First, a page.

Editors Make All the Difference
Two recent experiences have made me hyper-aware of the importance of good editors.
I’ll confess I have a love-hate relationship with editors scouring my manuscripts looking for mistakes and questioning problems that are sometimes only in that person’s obsessively compulsive imagination.
But wait. You don’t know how this works do you? So here are the steps my own traditional publisher and many others require–the steps after a book has already been purchased.
- The manuscript–the best the author can make it–is finished and turned in. Prayers begin.
- The line editor, who is often but not always the one who bought the book, gleefully goes over the book looking for problems. Line editors make small changes, but their real purpose is to see if the story holds together. Does the book sag badly in the middle? Is the beginning implausible, the ending a dud? Are the characters too stupid to live? Can whole chapters be whisked away without leaving a hole? Would switching chapter three with chapter four make the novel more exciting?
- The line editor returns the book to the author with copious notes and, if necessary, requests for rewrites. One editor, who now is legendary, changed a little boy into a raccoon because she thought that was cuter. Not mine, thank you.
- The author considers the line edits, sticks pins in her editor voodoo doll, rants to her best writer friend, then makes whatever changes she feels are justified and a few besides because, heck, she wants the book to be published.
- The line editor keys in the author’s adjustments after she has jabbed a few pins into her own author voodoo doll and ranted to all the other editors on her floor.
- The book goes to the copy editor. The copy editor’s job is to nit-pick. Grammar, punctuation, timeline, syntax, word choices. Is the blond heroine still blond at the end of the novel? (And depending on the publishing house, “blond” might be spelled “blonde.”)
- The copy-edited version (sometimes in the form of final galleys) goes back–you guessed it–to the author, who looks it over and makes whatever changes are necessary. Copy editor stories are a favorite topic at the bar during writer’s conferences. One of my own favorites? In an early manuscript of mine Pittsburgh, PA was changed to Pittsburg by a copy-editor who looked it up in an almanac, found Pittsburg, CA and decided that must be correct. Copy editors have also saved me a number of times. Authors swap horror stories, but we silently worship at their tootsies.
- If the last step didn’t involve galleys, that comes next. This is the final time to read through and make changes, and then more prayers are said that all that hard work will actually make it into the novel. Because sometimes it doesn’t.
So what two experiences made me grateful for the many times I’ve been through this extended and traumatic experience?
Recently I downloaded two free novels from Amazon. Authors often give away the first book of a series to whip up interest in later books. It’s a great promotional tool, and I’m always looking for new authors to enjoy.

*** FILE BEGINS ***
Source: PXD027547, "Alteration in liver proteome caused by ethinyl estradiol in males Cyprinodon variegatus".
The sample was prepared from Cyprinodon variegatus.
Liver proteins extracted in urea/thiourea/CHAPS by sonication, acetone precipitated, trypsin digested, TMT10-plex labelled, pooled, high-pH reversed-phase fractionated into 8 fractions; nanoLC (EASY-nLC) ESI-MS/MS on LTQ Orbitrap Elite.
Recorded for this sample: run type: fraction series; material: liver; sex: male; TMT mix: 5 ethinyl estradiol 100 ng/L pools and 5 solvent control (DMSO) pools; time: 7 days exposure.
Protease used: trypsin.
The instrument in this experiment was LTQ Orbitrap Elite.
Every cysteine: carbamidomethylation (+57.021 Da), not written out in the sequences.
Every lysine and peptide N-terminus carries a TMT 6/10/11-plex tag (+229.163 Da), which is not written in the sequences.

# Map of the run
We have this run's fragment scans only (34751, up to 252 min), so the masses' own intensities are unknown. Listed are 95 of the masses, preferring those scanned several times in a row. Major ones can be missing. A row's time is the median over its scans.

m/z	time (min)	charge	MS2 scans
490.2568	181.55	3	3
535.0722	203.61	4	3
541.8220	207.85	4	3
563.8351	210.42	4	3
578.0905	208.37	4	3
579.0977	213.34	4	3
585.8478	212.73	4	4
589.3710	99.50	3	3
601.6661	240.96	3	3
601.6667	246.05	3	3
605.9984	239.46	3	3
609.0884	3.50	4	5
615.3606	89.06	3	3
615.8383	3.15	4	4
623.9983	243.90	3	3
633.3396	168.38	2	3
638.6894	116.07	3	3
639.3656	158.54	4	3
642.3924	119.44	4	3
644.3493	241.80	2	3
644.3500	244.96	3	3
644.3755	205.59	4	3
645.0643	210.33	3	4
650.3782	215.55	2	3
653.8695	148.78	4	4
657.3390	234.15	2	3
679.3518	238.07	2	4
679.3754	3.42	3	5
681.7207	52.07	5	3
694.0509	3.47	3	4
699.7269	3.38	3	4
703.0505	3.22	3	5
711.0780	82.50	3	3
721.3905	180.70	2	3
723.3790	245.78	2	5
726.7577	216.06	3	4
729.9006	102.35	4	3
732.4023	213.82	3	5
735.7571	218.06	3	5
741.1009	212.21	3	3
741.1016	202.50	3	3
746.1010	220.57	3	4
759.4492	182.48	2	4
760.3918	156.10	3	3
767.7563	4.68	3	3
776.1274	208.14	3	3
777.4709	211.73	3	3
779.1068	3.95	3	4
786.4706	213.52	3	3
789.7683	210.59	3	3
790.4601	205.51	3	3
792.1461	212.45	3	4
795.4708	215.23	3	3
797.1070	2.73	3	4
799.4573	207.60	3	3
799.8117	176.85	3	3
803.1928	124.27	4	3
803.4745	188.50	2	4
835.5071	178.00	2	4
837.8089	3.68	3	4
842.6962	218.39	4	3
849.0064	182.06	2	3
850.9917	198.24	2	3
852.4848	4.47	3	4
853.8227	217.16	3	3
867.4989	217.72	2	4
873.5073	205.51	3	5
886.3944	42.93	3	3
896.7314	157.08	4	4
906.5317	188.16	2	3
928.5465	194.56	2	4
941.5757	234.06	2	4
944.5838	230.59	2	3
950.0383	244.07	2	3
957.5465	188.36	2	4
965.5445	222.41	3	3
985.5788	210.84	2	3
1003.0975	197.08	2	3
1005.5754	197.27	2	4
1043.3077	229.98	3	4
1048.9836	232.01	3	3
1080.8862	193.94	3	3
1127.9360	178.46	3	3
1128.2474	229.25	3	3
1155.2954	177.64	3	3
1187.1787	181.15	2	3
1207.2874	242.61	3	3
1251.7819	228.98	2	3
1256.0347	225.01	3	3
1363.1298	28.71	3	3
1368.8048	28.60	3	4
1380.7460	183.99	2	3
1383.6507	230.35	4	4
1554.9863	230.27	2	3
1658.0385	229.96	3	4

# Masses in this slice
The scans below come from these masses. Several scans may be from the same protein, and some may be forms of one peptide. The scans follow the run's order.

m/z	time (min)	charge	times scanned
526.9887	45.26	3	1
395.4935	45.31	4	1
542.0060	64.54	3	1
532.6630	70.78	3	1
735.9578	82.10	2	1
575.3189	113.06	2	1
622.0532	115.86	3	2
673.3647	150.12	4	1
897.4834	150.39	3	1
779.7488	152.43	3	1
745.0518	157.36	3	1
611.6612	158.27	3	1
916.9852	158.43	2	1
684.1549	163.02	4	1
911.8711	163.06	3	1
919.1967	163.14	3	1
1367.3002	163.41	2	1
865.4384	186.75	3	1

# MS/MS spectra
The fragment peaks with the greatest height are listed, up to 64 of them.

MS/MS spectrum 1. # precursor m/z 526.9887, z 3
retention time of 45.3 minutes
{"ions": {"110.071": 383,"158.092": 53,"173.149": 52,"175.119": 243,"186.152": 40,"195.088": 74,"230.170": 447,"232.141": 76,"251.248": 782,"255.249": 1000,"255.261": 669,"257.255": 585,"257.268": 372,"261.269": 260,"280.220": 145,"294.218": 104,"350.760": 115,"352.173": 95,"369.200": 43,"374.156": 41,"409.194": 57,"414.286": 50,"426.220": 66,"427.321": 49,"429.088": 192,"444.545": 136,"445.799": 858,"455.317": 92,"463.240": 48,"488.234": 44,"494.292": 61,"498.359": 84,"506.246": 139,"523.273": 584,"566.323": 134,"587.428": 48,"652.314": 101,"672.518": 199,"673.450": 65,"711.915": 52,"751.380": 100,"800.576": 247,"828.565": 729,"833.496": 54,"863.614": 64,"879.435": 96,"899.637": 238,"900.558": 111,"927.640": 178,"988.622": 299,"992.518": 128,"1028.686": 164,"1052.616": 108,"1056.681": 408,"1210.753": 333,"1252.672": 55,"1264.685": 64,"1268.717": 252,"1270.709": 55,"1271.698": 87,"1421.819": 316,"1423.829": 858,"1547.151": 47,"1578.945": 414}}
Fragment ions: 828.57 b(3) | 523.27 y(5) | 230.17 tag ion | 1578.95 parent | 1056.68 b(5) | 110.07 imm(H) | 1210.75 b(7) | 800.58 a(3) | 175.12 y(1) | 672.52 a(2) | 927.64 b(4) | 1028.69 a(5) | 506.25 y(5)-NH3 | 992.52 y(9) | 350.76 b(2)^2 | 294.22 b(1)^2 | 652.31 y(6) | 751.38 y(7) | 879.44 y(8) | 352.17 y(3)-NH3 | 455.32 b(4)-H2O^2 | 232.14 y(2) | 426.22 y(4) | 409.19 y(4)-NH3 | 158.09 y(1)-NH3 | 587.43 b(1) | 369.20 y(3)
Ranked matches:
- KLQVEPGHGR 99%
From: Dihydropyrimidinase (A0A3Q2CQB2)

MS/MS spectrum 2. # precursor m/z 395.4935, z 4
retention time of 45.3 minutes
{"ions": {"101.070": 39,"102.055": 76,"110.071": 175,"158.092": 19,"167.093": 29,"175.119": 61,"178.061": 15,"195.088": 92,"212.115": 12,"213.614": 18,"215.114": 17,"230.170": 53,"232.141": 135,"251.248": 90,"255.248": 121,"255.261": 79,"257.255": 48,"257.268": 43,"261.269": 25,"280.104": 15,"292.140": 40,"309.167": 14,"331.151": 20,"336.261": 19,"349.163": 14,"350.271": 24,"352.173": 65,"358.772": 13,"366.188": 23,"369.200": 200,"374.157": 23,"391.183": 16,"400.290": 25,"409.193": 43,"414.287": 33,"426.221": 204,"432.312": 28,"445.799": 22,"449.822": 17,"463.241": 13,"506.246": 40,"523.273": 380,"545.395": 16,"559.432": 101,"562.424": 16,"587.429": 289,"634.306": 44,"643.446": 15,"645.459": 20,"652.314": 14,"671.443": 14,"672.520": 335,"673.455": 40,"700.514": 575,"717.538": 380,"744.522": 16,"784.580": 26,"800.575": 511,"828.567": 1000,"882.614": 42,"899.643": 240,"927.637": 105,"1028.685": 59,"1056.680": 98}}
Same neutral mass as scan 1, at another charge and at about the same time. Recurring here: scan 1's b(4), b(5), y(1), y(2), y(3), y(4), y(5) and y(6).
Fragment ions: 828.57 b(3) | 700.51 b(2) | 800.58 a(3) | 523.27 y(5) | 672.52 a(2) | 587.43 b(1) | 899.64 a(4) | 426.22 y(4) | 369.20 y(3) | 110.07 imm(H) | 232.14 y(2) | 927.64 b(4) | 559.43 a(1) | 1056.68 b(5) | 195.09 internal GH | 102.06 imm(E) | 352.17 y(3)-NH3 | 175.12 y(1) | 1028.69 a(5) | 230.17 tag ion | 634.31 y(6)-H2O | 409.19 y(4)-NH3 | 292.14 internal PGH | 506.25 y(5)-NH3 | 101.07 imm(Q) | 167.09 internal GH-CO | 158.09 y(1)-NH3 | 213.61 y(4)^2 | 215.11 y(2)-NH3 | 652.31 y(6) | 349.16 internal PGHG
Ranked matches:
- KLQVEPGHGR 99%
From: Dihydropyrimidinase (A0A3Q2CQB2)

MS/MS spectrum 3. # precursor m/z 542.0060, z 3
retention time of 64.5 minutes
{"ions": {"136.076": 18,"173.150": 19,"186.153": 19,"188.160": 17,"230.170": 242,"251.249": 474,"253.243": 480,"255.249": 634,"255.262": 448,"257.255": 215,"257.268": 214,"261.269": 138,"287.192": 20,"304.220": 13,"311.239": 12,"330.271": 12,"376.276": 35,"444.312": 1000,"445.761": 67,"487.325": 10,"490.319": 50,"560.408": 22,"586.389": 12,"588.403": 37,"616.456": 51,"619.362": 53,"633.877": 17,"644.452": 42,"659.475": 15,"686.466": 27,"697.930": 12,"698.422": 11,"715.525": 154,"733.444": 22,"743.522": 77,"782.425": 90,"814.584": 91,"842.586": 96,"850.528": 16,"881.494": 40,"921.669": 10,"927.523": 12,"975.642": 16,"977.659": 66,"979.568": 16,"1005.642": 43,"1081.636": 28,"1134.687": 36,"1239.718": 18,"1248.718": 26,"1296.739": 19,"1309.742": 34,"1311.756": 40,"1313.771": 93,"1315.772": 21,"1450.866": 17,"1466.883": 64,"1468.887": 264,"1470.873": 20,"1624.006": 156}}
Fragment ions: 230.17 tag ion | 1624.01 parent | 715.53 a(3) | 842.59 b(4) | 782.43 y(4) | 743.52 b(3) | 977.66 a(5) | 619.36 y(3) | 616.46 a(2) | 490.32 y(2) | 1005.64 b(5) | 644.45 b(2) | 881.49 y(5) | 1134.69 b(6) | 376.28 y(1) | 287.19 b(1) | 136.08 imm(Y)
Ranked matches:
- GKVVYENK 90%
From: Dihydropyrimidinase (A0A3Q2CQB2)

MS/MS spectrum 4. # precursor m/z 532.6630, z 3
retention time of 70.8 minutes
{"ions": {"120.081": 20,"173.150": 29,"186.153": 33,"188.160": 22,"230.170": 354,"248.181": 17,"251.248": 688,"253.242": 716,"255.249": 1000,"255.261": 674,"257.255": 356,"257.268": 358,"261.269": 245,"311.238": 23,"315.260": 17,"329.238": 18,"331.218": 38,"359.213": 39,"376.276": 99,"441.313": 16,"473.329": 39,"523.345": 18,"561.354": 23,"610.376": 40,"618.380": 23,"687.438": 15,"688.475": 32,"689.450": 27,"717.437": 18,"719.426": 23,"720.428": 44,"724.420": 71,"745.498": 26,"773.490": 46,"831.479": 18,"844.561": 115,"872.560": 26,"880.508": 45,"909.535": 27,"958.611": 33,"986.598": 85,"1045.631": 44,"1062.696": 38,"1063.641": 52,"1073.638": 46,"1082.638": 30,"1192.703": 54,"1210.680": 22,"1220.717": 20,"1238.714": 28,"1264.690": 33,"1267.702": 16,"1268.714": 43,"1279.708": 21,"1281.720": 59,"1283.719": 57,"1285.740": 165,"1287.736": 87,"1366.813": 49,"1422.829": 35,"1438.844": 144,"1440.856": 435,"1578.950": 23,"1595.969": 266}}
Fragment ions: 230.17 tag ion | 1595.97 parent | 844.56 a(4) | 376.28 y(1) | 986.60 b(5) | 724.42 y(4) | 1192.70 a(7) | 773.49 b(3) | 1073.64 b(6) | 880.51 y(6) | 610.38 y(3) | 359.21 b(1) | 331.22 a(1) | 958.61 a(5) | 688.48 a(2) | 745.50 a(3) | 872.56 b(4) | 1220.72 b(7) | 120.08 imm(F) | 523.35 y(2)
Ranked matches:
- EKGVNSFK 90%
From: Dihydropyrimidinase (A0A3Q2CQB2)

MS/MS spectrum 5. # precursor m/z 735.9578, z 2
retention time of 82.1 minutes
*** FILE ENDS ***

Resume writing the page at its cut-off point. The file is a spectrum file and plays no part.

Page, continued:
By the time I’d finished or at least started both novels I was ready to toss them across the room–only both were on my Kindle, so that was a bad idea. Truth is there was nothing wrong with these novels that a good editor–okay, very good–couldn’t have fixed. But clearly neither author had consulted one. One author had frequent grammatical lapses and poorly written dialect. The other had a character with such a bizarre and hideously unattractive way of dealing with the stress in her life that I had to stop reading because I, too, was getting slightly nauseous–that’s a hint. As would any editor at that point.
An editor would have demanded rewrites, helped them fix plot points and explained the difference between a well-developed character and an unattractive one.
My second experience was a real revelation. I’m known to be difficult to edit. I work hard on my sentences and story, and I don’t want changes. I’m pretty sure my wonderful editor Leslie Wainger is a saint. She leaves me alone when she can, although she’s not above standing up for herself when warranted.
So this week when I read through the next novel I intend to put online, one of my more popular “classic romances,” I was sure I would need to make a host of changes. I hadn’t read the book in years, but I remembered locking horns with that editor time and time again. Nancy loved to rewrite, and at the time it seemed she made comments on almost every sentence. In fact I changed publishers once that book came out because I didn’t want to deal with so much creative interference.
But what did I learn from my re-read? The editor and I, together, created a novel that today, decades later, should stand exactly the way it went into print. No matter how hard I tried I couldn’t find problems. The editor may have been a little “hands-on” but together we were quite the team.
Wherever you are, Nancy, just know that all these years later I finally appreciate you. No more voodoo dolls for me. I’m with the program now.
Look for Season of Miracles next month when I will republish it nearly untouched as an ebook. And if you’re planning to indie-publish your next novel? Please look for an editor. You’ll be glad you did and so will your readers.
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